In the land of art stars and big cars its a laughable question. The market takes care of the answer, right? If you want to be an artist leave your cynic self at the door please-thank you. Stay up-beat! Become a business person/artist...get a third job. For a few of us still, money is NOT the deal. Its there, but is NOT the deal. Ah, but if only I could land that auto-commercial deal, book deal, film deal, ad infinitum. I'd be sitting pretty won't I. Something is needed inside. Can you in solitude paint for 12 hours? 3 hours? 1 hour? I'm almost satisfied being the artist that I am. Working a day job for my health insurance. Thank you.

Jun. 02 2008 12:48 PM
Shane Shellenbarger from Phoenix, AZ

What is the downside? If I could pursue my creative interests and be paid what I earn in my day job, why wouldn't I switch? Many of us are attracted by the security of a steady income, medical benefits, and all the other "carrots" a regular job holds before our snouts.

Kurt Anderson should ask Harlan Ellison about the time he tried to conform and got a "real" job, back in his early New York days.

Jun. 02 2008 11:51 AM
Kellian Clink from Mankato, Minnesota

I'm so LUCKY because I adore my job, but I can take free classes all I want and I take art classes. I just like DOING it a little (and I have only a little talent) but I love my job as a librarian. I do think the people I know who do it professionally don't do it so much because they love it but because they're compelled to write, paint, etc.

I SO LOVE the show!

Jun. 02 2008 11:25 AM
hbd from Pawcatuck CT

Raised by an artist and a chemical engineer, I've no shortage of creativity and inspiration. At 48 I have just left my job as an elementary classroom teacher to pursue painting, drawing, and printmaking full time. Decision was easy after nervously staring up into the bright lights of an operating room and realizing, "I've been worrying about the wrong things" Great to read the other e-mails with success stories.

The same steady paycheck would be great. But I'd have done it 10 years earlier if someone said equal health benefits rather than equal pay.

Jun. 02 2008 10:35 AM
Taina Bundshuh from SE Michigan

I majored in Fine Art to begin with, then transfered into art education to make a living. I teach k-12 art in a small rural district and, with 12 years until retirement, I am thinking about my next career. Reading these responses I have two thoughts.
1. I feel good directing students that love art to follow their passion into the arts, knowing that they can earn a living at it. 2. I feel good knowing that so many others are retiring from or leaving 'financially stable' jobs to pursue their arts careers and loving it, and I hope the same will be true for me.
Thank you for some inspriration today.

Jun. 02 2008 10:20 AM
JLou from Philadelphia

I'd skip out on my job as a liberal arts professor in a heartbeat to play jazz piano - if only I were talented enough! I love teaching and I love my students, but that's such a tiny portion of my job now. Mostly I spend my time attending meetings and writing documents dealing with university governance. Yuck. Is this what I spent all that time getting a PhD for?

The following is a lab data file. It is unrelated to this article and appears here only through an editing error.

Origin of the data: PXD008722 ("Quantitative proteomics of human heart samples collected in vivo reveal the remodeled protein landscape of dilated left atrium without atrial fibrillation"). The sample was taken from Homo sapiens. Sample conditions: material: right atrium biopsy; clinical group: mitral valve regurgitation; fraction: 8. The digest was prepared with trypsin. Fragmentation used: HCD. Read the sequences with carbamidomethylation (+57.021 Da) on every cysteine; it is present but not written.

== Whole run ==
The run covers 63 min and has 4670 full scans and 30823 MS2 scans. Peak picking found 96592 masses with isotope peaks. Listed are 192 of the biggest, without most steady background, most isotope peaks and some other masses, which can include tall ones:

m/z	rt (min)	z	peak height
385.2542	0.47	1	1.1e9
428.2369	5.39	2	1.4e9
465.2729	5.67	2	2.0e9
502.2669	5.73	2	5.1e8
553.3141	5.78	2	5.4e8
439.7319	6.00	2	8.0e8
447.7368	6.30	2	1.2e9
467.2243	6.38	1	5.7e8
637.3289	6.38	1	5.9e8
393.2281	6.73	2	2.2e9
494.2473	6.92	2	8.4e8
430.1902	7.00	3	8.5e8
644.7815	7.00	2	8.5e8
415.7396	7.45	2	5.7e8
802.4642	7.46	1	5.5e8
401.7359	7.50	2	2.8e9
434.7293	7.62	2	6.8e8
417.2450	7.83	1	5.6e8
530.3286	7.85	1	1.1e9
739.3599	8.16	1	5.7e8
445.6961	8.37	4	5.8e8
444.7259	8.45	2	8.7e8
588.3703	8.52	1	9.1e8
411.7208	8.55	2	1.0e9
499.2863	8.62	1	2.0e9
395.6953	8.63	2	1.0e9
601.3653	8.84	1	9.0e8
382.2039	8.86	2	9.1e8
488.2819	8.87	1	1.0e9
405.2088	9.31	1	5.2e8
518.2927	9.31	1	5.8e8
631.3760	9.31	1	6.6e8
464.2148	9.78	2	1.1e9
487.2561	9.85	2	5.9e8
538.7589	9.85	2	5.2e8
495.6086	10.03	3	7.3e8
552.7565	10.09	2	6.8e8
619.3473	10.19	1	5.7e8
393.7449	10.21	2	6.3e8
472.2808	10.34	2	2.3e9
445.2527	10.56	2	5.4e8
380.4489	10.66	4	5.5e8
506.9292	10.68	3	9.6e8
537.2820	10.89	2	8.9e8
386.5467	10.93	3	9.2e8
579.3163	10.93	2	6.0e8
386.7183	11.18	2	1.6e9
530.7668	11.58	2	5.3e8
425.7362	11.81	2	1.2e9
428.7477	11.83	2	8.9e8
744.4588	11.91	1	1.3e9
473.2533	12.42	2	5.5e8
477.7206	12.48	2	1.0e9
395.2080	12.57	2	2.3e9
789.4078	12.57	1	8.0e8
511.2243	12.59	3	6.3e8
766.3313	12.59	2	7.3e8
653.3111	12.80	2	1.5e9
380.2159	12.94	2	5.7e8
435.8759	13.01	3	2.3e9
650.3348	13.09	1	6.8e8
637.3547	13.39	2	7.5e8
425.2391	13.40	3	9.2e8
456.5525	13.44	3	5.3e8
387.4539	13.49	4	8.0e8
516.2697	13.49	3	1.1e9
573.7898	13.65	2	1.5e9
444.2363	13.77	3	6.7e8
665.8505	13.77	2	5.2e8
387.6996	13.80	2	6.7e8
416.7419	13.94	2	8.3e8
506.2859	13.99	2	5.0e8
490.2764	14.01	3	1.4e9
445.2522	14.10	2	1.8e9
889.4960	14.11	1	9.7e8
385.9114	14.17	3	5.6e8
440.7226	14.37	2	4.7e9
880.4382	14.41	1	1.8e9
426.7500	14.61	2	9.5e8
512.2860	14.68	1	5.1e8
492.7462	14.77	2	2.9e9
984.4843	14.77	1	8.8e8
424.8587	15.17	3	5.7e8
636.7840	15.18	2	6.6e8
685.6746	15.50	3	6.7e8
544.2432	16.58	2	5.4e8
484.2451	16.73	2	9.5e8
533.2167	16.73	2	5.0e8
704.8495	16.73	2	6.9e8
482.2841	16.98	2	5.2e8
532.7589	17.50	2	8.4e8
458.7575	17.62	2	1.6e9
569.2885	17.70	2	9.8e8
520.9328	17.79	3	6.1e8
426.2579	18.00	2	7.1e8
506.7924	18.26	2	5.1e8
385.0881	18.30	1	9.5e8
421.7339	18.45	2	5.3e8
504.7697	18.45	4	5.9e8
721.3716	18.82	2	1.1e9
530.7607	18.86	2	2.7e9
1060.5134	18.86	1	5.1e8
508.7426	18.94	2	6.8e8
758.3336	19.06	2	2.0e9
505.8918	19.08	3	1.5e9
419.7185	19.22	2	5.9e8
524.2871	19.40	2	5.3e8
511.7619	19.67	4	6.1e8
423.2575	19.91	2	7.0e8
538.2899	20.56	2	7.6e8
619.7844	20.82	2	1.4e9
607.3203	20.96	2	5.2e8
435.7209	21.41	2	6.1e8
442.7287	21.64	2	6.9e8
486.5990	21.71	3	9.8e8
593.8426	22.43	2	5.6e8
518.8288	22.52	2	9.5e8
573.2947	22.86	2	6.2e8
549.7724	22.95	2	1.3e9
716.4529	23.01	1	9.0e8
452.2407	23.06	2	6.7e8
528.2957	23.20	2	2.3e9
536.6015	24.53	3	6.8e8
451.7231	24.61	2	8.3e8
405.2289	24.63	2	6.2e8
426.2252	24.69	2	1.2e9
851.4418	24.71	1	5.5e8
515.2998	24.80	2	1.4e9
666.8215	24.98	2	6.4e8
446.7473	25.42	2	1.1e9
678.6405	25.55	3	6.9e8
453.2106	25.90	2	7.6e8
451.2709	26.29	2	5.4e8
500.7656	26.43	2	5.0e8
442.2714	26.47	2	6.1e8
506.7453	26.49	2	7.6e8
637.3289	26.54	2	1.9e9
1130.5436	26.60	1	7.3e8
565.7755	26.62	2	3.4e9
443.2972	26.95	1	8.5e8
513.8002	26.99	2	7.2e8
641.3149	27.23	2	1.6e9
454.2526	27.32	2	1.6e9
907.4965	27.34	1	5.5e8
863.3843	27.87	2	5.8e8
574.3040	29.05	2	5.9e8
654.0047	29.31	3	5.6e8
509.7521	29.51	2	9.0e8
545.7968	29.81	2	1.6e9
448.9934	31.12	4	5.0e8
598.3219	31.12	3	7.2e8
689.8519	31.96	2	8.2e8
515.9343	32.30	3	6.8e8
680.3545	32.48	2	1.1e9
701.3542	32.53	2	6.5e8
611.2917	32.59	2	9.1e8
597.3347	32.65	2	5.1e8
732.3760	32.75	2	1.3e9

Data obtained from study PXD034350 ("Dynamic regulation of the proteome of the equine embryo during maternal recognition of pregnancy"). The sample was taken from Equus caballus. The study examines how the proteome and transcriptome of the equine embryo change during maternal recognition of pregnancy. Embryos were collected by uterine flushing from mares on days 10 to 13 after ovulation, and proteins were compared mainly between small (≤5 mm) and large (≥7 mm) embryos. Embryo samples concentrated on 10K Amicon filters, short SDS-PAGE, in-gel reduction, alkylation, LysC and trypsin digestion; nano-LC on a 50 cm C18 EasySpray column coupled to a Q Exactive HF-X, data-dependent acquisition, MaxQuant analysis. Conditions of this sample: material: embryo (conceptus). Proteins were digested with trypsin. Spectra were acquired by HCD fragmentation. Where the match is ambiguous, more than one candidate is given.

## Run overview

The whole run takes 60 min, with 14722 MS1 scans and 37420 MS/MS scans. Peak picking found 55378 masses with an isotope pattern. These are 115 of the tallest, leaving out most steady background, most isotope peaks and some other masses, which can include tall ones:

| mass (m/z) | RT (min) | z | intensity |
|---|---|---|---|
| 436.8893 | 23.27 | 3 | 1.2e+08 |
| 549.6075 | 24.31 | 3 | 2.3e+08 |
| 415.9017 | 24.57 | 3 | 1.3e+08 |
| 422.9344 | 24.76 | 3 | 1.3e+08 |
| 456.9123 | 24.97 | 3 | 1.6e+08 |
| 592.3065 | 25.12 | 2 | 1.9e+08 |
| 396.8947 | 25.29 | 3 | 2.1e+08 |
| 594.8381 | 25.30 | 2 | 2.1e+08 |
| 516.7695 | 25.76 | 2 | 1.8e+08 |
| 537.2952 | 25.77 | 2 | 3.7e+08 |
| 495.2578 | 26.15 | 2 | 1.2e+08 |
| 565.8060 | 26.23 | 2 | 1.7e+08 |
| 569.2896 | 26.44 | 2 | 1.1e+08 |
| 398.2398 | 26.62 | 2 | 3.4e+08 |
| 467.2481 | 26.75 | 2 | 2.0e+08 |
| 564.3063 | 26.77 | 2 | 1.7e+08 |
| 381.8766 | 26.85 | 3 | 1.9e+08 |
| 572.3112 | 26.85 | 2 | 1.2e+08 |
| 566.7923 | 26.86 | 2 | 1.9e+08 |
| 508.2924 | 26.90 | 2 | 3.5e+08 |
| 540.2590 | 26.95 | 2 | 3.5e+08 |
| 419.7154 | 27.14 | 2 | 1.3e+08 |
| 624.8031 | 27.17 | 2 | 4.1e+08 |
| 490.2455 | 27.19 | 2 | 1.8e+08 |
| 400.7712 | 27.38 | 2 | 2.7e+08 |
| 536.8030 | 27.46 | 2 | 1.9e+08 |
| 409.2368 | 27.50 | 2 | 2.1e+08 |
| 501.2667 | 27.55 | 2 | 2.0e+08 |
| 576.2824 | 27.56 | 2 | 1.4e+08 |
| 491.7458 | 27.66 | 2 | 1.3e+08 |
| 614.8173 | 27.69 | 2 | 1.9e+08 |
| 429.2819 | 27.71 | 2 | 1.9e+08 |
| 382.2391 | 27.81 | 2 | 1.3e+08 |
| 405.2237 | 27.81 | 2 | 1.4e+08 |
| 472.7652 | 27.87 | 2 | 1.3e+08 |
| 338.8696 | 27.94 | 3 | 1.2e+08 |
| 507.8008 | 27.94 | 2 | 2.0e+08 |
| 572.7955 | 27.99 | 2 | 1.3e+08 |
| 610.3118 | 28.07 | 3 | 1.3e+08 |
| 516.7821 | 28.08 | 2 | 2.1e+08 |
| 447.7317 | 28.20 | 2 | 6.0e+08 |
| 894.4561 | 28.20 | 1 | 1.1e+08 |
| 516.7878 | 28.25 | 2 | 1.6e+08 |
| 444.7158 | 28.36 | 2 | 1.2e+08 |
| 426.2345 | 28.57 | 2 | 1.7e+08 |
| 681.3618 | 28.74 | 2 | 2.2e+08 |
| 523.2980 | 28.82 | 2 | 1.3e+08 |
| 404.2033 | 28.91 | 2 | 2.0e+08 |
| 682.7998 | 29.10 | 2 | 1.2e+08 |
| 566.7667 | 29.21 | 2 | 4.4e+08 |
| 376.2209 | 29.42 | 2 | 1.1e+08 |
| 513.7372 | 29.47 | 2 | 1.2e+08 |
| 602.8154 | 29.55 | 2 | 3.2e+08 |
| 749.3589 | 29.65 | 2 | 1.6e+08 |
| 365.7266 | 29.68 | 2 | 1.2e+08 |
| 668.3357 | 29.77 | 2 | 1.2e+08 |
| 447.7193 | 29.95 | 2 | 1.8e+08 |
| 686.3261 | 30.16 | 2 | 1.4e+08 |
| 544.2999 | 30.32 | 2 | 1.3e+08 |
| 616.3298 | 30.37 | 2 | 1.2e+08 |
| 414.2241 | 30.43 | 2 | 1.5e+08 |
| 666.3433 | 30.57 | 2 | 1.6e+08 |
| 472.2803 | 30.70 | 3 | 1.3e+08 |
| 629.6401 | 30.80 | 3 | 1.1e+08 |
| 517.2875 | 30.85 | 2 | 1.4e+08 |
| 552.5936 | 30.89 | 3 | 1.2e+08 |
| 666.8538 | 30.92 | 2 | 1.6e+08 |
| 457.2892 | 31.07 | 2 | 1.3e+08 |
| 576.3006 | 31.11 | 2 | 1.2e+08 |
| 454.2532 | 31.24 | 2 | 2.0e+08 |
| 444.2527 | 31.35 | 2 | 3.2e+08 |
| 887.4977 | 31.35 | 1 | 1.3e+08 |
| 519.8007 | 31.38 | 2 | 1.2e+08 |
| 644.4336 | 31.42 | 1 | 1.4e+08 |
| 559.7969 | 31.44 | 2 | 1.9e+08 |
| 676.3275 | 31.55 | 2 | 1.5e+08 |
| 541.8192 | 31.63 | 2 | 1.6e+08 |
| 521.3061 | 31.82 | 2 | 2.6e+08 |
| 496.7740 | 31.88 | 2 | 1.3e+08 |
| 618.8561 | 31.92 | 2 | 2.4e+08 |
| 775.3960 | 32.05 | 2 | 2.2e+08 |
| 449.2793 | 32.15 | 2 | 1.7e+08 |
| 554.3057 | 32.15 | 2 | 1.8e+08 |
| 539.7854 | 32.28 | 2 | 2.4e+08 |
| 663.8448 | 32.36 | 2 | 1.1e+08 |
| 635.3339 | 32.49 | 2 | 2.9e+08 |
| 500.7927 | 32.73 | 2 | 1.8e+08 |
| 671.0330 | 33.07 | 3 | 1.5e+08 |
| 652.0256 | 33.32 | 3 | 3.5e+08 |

At least I can play my drums in what little spare time I have!

Jun. 02 2008 09:16 AM
Norm Cratty from Chicago

Yes, absolutely. When I attended South HIgh School and UNO (I, too, am a fellow Omahan!), I wanted to be employed in the record business and wanted to be a graphic designer of record covers. At UNO I got a degree in Broadcast Production and excelled in radio. However, I am making money in the legal industry and am singing in various choral groups on the side. I would absolutely love to perform on stage professionally and be paid well for it.

Jun. 02 2008 06:42 AM
Miles Eastman from los angeles

Yes, I am doing just that, and I can say it is worth it. We spend the majority of our time at work, so we must take that time seriously, and choose to spend it doing something that excites and enriches our lives. Sculpting is that for me, and has provided some incredible opportunities. I have just returned from showing some work at SOFA EXPO NY, I have studied in Italy and more. It is doable. Think of the money you will save on doctor bills, medications, and therapy if you are spending most of your life exploring the world in ways that move and excite you. perhaps a pay cut is the bonus. Creating new challenges that shape your destiny.
Do life!
- Miles Eastman

Jun. 02 2008 04:07 AM
sharon baker from st. paul, minnesota

are you kidding?!?!?!
for a time, i did work freelance as an audio engineer, but that made it difficult to be in the several bands i used to be in, back in the "day." audio stuff sometimes paid well, but sometimes involved way too much heavy lifting, which is not so much fun after a certain age. music never made me much money, but most of us don't do it for the money. being a full-time musician able to support myself playing music was what i always wanted as far back as i can remember.
i enjoy writing as well, though it's mostly travel stories and journaling.

Jun. 02 2008 03:48 AM
Karen from Snohomish, WA